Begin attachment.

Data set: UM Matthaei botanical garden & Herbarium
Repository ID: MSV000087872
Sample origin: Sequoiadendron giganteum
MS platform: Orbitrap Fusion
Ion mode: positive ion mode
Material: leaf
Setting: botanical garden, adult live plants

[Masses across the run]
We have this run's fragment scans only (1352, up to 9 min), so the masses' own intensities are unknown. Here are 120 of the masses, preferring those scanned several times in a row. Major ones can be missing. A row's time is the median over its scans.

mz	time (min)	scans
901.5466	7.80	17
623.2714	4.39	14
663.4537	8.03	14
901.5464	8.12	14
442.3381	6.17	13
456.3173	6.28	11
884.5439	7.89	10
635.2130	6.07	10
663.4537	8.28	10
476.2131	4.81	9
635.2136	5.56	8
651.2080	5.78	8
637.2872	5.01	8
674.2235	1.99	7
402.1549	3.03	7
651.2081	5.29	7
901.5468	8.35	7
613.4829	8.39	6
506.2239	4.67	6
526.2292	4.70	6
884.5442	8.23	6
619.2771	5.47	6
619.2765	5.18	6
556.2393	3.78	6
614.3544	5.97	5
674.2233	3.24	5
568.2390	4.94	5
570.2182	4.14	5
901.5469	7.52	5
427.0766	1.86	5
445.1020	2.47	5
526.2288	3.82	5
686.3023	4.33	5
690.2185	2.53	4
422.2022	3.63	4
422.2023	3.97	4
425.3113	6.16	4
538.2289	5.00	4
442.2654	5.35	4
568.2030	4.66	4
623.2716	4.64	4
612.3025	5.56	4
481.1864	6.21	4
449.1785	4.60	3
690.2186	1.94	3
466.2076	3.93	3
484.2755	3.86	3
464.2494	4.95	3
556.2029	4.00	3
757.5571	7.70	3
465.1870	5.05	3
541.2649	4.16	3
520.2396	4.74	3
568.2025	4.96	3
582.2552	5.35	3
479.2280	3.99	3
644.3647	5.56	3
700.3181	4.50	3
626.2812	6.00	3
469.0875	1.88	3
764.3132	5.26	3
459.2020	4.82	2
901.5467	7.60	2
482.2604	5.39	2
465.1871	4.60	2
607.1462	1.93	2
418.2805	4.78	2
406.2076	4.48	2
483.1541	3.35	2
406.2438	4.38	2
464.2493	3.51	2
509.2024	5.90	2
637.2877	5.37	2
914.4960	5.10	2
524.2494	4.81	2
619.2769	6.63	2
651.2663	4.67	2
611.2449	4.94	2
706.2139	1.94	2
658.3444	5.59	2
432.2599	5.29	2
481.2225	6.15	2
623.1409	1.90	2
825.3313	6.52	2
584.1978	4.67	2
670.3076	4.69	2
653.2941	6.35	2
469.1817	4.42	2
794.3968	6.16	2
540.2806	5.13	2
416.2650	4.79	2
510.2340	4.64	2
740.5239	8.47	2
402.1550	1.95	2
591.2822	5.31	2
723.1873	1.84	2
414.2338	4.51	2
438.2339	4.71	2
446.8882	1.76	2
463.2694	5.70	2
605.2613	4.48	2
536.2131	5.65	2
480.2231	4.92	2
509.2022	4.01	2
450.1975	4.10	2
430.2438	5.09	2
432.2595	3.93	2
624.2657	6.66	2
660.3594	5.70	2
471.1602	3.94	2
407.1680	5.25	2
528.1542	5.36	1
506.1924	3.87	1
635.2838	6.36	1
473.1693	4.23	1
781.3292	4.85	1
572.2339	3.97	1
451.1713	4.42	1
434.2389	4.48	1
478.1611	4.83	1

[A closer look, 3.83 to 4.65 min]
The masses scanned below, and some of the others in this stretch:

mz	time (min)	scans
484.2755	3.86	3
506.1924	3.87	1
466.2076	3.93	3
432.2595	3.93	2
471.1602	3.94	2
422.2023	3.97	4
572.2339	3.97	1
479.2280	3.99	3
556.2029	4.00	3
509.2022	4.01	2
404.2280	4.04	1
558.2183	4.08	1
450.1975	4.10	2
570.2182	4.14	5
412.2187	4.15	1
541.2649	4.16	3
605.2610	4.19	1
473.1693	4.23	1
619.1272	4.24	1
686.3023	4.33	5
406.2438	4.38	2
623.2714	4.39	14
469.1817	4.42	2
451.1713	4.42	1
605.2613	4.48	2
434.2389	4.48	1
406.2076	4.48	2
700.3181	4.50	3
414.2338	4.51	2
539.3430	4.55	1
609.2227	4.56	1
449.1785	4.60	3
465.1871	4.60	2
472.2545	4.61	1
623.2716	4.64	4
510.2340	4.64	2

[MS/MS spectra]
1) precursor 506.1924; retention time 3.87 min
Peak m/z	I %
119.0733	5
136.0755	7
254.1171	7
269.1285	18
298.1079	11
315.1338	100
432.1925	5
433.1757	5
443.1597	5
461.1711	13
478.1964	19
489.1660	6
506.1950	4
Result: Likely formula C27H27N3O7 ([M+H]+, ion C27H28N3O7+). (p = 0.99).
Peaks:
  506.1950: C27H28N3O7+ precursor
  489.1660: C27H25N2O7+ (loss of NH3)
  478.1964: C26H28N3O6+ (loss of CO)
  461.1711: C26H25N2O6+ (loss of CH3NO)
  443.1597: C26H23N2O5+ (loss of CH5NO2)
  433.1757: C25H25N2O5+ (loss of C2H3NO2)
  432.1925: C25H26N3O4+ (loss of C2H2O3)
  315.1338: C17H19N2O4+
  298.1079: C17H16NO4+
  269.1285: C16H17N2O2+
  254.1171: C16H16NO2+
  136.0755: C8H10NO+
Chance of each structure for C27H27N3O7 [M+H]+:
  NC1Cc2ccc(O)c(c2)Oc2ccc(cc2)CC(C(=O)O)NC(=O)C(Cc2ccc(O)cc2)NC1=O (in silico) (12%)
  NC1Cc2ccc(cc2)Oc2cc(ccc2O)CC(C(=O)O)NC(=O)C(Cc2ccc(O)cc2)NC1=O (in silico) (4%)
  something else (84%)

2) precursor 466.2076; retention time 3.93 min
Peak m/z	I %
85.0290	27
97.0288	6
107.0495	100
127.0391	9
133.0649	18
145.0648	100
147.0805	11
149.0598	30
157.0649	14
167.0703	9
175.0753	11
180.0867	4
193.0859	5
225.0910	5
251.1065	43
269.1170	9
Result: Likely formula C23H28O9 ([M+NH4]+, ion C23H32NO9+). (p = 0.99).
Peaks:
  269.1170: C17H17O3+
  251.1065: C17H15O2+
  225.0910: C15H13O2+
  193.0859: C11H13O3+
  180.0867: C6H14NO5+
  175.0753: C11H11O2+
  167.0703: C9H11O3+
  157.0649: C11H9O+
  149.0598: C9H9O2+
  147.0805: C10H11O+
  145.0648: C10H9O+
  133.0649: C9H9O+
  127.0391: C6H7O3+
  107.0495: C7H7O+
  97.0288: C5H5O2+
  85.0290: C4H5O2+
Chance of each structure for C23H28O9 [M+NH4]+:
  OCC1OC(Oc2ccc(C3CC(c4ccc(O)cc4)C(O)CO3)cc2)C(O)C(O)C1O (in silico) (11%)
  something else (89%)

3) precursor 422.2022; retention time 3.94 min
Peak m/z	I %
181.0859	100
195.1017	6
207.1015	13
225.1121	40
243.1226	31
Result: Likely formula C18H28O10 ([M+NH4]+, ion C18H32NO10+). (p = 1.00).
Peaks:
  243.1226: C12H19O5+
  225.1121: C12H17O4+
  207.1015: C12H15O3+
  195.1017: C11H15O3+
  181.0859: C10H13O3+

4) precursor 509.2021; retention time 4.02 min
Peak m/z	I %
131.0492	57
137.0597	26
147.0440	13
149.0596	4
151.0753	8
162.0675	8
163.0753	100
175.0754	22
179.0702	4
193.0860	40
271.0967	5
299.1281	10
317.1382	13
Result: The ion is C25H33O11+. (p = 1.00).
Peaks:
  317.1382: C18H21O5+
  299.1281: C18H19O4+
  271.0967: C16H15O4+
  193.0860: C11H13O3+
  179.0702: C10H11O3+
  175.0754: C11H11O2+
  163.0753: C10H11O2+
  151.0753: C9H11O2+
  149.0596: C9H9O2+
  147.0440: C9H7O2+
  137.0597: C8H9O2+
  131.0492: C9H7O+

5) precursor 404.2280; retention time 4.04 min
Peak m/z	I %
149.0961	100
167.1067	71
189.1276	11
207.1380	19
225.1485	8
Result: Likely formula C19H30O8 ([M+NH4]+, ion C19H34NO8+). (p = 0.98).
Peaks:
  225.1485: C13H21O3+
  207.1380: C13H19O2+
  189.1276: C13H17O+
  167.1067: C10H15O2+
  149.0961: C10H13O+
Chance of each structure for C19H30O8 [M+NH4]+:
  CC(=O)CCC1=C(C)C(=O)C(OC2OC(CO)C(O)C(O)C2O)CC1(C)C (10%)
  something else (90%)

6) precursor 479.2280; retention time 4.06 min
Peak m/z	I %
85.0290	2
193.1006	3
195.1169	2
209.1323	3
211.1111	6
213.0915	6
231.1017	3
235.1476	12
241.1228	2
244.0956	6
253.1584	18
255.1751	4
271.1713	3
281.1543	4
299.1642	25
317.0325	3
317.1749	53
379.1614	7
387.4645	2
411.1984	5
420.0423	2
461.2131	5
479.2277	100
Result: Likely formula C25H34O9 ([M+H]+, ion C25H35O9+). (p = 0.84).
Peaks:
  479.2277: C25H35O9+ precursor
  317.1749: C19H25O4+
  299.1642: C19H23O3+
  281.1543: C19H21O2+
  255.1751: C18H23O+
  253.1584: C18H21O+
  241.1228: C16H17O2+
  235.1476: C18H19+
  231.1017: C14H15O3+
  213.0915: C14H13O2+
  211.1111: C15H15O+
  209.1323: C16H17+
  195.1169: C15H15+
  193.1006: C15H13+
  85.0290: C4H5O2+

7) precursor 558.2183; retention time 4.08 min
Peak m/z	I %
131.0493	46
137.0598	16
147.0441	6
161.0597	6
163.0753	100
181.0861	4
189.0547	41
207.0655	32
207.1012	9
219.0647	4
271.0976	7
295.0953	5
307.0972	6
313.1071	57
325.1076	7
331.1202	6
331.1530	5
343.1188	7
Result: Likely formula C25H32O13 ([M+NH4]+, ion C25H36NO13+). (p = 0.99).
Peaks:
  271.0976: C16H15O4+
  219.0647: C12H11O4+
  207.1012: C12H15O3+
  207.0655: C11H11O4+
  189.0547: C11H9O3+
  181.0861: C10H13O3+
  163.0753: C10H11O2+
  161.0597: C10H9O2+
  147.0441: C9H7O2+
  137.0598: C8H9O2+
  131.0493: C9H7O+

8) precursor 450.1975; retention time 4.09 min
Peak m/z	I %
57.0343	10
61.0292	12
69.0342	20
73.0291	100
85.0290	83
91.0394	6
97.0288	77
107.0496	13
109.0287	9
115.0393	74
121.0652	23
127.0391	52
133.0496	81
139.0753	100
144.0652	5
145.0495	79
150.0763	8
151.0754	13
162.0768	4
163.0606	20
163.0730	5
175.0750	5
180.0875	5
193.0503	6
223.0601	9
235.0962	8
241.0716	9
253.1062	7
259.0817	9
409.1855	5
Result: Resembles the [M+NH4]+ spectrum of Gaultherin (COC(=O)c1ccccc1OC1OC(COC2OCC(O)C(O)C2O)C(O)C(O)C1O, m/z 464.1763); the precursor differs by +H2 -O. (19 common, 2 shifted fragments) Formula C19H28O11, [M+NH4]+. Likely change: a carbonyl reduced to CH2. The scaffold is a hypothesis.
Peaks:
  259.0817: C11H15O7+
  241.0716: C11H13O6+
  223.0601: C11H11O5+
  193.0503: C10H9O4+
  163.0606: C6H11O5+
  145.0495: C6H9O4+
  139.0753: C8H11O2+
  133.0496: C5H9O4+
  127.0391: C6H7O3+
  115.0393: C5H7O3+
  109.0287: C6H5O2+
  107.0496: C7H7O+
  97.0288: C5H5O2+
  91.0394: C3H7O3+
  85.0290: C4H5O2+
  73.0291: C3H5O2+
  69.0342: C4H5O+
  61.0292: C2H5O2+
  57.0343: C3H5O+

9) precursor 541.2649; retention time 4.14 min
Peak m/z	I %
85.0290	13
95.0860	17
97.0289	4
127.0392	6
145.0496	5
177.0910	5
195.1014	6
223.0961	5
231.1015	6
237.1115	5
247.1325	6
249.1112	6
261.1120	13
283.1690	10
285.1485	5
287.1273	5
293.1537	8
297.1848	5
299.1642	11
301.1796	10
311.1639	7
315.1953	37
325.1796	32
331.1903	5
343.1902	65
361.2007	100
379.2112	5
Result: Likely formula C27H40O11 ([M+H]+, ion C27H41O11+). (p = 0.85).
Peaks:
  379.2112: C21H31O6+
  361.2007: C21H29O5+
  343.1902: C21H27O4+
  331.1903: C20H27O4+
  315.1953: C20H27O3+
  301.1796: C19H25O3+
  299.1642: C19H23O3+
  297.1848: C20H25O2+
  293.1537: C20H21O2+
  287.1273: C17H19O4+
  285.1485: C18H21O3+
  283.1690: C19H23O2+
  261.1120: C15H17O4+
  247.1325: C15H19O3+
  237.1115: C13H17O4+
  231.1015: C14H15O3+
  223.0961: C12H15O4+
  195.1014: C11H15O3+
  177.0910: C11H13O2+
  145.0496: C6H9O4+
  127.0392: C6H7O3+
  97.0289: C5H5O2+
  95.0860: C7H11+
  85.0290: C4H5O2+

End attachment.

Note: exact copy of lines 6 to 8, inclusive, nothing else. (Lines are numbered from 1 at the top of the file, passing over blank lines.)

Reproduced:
Material: leaf
Setting: botanical garden, adult live plants

[Masses across the run]